Saturday, August 27, 2011

The Differences Between Real Estate Agents, Real Estate Brokers and Broker Associates

Posted by Agents Realtors at 9:38 AM
Many people think that real estate agents and brokers and associate brokers are one and the same. The truth is these three professions differ a lot from each other. Knowing these differences can really come in handy especially if you are considering to buy or sell a house.
Real Estate Brokers
In truth, brokers rank higher than agents in terms of education. They have to undergo a lot of training courses related to the real estate business before they can graduate. Brokers also have to take an exam first in order to get their professional license. Once they do, they can now handle business transactions with various buyers and sellers. Having a license also makes it legal for them to collect commissions from every successful transaction they make.
One of the main differences between brokers and agents is that brokers can start their own real estate company while agents cannot.
Real Estate Agents
In a nutshell, agents are salespersons. They are usually the ones who deal with potential buyers face to face and show them around the properties that are for sale.
The requirements in order to be an agent are more lax compared to that of brokers. You just need to be at least eighteen years old to qualify and finish at least three courses about real estate. The exams are also shorter and less difficult than brokers' exam.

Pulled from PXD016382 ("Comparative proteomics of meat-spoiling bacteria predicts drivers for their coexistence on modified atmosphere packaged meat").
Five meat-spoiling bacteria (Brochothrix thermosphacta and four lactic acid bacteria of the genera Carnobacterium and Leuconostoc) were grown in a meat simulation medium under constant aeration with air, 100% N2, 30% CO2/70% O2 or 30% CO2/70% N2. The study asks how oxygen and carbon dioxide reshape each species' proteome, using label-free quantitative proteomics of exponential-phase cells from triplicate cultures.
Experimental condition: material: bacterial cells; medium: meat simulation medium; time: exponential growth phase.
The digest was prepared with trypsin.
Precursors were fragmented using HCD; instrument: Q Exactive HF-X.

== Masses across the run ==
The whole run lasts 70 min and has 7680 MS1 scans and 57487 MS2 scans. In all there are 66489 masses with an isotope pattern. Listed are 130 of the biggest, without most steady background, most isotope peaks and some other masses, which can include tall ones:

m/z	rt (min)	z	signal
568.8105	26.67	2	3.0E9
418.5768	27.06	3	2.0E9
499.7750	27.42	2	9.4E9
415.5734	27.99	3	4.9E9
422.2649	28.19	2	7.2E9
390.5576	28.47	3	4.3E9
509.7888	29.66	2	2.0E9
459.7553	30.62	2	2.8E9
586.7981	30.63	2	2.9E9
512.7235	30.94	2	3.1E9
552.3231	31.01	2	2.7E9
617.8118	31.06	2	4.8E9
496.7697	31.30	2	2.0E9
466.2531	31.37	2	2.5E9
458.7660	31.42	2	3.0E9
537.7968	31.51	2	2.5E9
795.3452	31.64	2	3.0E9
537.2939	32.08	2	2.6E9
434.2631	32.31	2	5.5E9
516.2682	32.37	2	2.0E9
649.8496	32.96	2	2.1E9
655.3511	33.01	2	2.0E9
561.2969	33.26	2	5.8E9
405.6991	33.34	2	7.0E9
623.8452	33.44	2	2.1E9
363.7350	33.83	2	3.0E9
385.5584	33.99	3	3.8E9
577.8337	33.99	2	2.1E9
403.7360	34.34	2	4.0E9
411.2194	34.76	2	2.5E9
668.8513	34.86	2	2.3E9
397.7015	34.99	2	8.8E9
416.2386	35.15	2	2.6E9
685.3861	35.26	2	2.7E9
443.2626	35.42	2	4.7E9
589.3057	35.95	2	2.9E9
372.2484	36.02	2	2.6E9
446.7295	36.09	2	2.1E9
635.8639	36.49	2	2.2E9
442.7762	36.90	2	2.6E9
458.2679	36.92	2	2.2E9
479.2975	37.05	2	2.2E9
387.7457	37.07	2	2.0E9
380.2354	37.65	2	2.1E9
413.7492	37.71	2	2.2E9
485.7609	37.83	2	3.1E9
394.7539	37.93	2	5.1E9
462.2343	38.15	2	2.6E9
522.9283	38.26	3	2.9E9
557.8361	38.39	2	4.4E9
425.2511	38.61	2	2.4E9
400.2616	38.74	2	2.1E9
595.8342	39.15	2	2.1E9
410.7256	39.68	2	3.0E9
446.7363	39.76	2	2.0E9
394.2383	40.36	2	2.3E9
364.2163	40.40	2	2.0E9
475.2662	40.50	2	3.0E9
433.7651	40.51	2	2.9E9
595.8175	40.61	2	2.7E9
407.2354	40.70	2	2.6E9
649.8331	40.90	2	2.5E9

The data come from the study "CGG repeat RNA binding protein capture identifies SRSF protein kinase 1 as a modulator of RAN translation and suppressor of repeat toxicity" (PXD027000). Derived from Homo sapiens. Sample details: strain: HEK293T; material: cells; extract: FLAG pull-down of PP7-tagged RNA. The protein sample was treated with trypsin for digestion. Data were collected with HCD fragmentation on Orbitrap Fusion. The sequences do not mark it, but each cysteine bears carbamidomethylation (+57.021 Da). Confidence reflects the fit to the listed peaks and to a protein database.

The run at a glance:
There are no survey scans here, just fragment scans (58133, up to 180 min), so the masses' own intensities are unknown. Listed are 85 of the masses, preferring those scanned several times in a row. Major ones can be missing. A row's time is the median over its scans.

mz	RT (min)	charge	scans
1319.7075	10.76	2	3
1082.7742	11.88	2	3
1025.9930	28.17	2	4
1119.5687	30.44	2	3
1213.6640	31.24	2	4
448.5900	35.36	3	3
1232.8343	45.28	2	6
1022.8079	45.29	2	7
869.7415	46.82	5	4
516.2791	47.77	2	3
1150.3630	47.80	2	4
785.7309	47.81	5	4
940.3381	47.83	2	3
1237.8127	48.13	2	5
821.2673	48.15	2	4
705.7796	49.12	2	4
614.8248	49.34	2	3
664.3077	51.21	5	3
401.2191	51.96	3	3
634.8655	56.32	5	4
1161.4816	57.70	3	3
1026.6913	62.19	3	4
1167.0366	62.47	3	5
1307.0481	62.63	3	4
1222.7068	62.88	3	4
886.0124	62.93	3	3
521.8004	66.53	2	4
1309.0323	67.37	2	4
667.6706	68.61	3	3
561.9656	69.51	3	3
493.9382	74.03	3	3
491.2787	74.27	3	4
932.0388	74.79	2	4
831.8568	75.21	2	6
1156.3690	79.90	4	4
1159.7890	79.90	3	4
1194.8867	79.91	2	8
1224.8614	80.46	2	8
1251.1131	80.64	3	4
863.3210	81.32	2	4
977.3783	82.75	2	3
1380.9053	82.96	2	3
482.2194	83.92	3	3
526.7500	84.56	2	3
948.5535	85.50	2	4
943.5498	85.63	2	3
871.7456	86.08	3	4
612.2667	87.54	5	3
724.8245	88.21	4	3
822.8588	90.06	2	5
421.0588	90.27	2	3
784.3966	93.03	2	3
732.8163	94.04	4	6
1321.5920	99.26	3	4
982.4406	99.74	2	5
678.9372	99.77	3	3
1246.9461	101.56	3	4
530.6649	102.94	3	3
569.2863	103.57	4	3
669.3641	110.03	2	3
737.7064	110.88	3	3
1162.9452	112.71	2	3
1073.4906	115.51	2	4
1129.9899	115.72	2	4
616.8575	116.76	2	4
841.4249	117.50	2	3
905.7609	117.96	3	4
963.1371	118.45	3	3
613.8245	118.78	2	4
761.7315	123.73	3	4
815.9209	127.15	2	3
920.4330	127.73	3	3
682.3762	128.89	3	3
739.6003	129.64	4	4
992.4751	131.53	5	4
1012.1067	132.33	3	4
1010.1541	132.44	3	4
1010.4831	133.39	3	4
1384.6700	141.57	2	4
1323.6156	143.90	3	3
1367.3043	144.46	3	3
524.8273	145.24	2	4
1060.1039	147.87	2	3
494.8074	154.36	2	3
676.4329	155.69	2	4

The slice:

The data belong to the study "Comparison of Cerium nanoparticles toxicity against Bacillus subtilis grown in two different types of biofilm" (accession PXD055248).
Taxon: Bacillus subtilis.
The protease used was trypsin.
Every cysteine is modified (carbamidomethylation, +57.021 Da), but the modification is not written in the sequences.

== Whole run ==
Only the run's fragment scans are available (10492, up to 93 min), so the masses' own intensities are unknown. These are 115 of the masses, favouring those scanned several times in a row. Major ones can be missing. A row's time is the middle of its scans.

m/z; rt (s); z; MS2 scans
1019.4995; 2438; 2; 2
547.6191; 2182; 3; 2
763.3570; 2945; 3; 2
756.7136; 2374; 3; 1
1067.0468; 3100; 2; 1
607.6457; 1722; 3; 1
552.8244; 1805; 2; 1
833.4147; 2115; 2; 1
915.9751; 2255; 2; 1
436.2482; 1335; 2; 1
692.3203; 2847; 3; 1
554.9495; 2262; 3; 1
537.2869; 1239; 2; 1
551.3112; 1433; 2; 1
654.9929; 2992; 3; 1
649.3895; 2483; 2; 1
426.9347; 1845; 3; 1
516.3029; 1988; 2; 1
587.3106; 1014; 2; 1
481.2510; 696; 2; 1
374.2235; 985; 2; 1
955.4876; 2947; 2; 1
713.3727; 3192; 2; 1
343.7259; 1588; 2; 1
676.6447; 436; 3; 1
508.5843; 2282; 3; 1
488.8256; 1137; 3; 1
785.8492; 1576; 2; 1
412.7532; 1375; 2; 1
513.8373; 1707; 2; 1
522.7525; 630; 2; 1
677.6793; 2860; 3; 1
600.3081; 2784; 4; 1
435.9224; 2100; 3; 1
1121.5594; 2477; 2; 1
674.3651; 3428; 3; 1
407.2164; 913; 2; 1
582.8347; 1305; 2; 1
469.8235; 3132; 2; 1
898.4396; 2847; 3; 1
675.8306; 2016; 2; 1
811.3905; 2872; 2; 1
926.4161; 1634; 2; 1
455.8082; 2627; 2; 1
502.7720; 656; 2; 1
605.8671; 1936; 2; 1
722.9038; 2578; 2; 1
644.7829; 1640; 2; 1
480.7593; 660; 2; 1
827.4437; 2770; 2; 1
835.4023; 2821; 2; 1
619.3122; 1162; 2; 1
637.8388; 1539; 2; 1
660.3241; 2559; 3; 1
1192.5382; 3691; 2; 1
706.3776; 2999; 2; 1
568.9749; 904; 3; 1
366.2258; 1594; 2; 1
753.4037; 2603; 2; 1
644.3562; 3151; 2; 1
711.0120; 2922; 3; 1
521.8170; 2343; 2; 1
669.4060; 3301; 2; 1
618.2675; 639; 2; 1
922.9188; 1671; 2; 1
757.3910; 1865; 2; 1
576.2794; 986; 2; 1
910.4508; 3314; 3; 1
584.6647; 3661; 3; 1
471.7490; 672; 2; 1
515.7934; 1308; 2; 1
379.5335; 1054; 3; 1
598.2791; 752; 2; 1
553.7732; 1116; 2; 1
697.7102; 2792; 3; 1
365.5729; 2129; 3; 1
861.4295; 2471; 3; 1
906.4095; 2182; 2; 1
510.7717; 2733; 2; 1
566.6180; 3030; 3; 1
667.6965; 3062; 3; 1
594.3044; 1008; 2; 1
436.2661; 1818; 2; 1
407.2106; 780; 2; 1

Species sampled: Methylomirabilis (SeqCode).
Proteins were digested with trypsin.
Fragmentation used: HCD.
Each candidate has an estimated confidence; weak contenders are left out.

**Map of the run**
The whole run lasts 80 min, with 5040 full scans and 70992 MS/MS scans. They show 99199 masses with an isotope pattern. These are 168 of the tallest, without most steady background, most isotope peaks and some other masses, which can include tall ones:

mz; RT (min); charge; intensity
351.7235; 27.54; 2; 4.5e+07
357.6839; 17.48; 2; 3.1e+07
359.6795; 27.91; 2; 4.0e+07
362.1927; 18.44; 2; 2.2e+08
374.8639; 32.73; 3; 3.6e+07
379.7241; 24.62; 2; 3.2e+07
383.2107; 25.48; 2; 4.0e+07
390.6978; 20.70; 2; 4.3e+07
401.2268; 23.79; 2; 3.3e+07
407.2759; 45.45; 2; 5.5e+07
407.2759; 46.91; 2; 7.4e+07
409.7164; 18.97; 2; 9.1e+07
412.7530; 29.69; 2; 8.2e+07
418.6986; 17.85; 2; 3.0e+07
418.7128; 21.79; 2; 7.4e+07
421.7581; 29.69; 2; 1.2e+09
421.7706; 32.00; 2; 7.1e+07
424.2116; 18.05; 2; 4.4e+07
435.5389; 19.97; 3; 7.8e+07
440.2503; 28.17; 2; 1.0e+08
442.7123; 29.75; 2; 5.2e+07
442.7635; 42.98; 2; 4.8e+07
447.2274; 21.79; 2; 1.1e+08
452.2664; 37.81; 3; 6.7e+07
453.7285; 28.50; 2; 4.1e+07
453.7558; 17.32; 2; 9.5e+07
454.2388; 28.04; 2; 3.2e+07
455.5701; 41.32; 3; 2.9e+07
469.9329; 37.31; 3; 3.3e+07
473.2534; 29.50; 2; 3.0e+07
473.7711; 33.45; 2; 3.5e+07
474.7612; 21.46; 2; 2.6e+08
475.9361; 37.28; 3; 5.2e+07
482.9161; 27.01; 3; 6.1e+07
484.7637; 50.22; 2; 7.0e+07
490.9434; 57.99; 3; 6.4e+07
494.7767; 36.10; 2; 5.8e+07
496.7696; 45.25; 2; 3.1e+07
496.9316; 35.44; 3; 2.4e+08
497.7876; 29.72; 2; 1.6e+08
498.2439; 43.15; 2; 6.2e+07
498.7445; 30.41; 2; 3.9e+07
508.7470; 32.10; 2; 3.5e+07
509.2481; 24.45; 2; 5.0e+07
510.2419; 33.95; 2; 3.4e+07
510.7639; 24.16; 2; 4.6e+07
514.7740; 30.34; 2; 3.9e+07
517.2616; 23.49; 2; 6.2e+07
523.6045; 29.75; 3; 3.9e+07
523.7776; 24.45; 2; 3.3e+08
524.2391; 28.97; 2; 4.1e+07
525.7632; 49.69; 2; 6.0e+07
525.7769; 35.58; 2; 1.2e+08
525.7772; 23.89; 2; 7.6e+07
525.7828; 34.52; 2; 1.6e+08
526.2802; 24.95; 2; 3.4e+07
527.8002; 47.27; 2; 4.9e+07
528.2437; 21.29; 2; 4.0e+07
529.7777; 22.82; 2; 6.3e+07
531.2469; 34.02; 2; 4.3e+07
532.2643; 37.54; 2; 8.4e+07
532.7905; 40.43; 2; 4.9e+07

Agents cannot work on their own and must be under the employment of a broker. Of course, this means that all the listing agreements are owned by the broker and not by the agent.
Broker Associates
There are some professional brokers who choose to work for other brokers. These are called broker associates. These are usually fresh graduate brokers and are just starting out. Joining large real estate networks is usually what young brokers do in order to learn the ropes about the business.
The arrangement between an employing broker and a broker usually varies. In some cases the broker pays a flat fee to the employer broker while others earn a certain percentage with every transaction they make.
Hopefully this clears things up for you. Having the right knowledge about these professions and the corresponding scope of their job can really make a difference in dealing with your business transactions. Now that you know the difference between agents, brokers and associate brokers, you can now deal with them accordingly.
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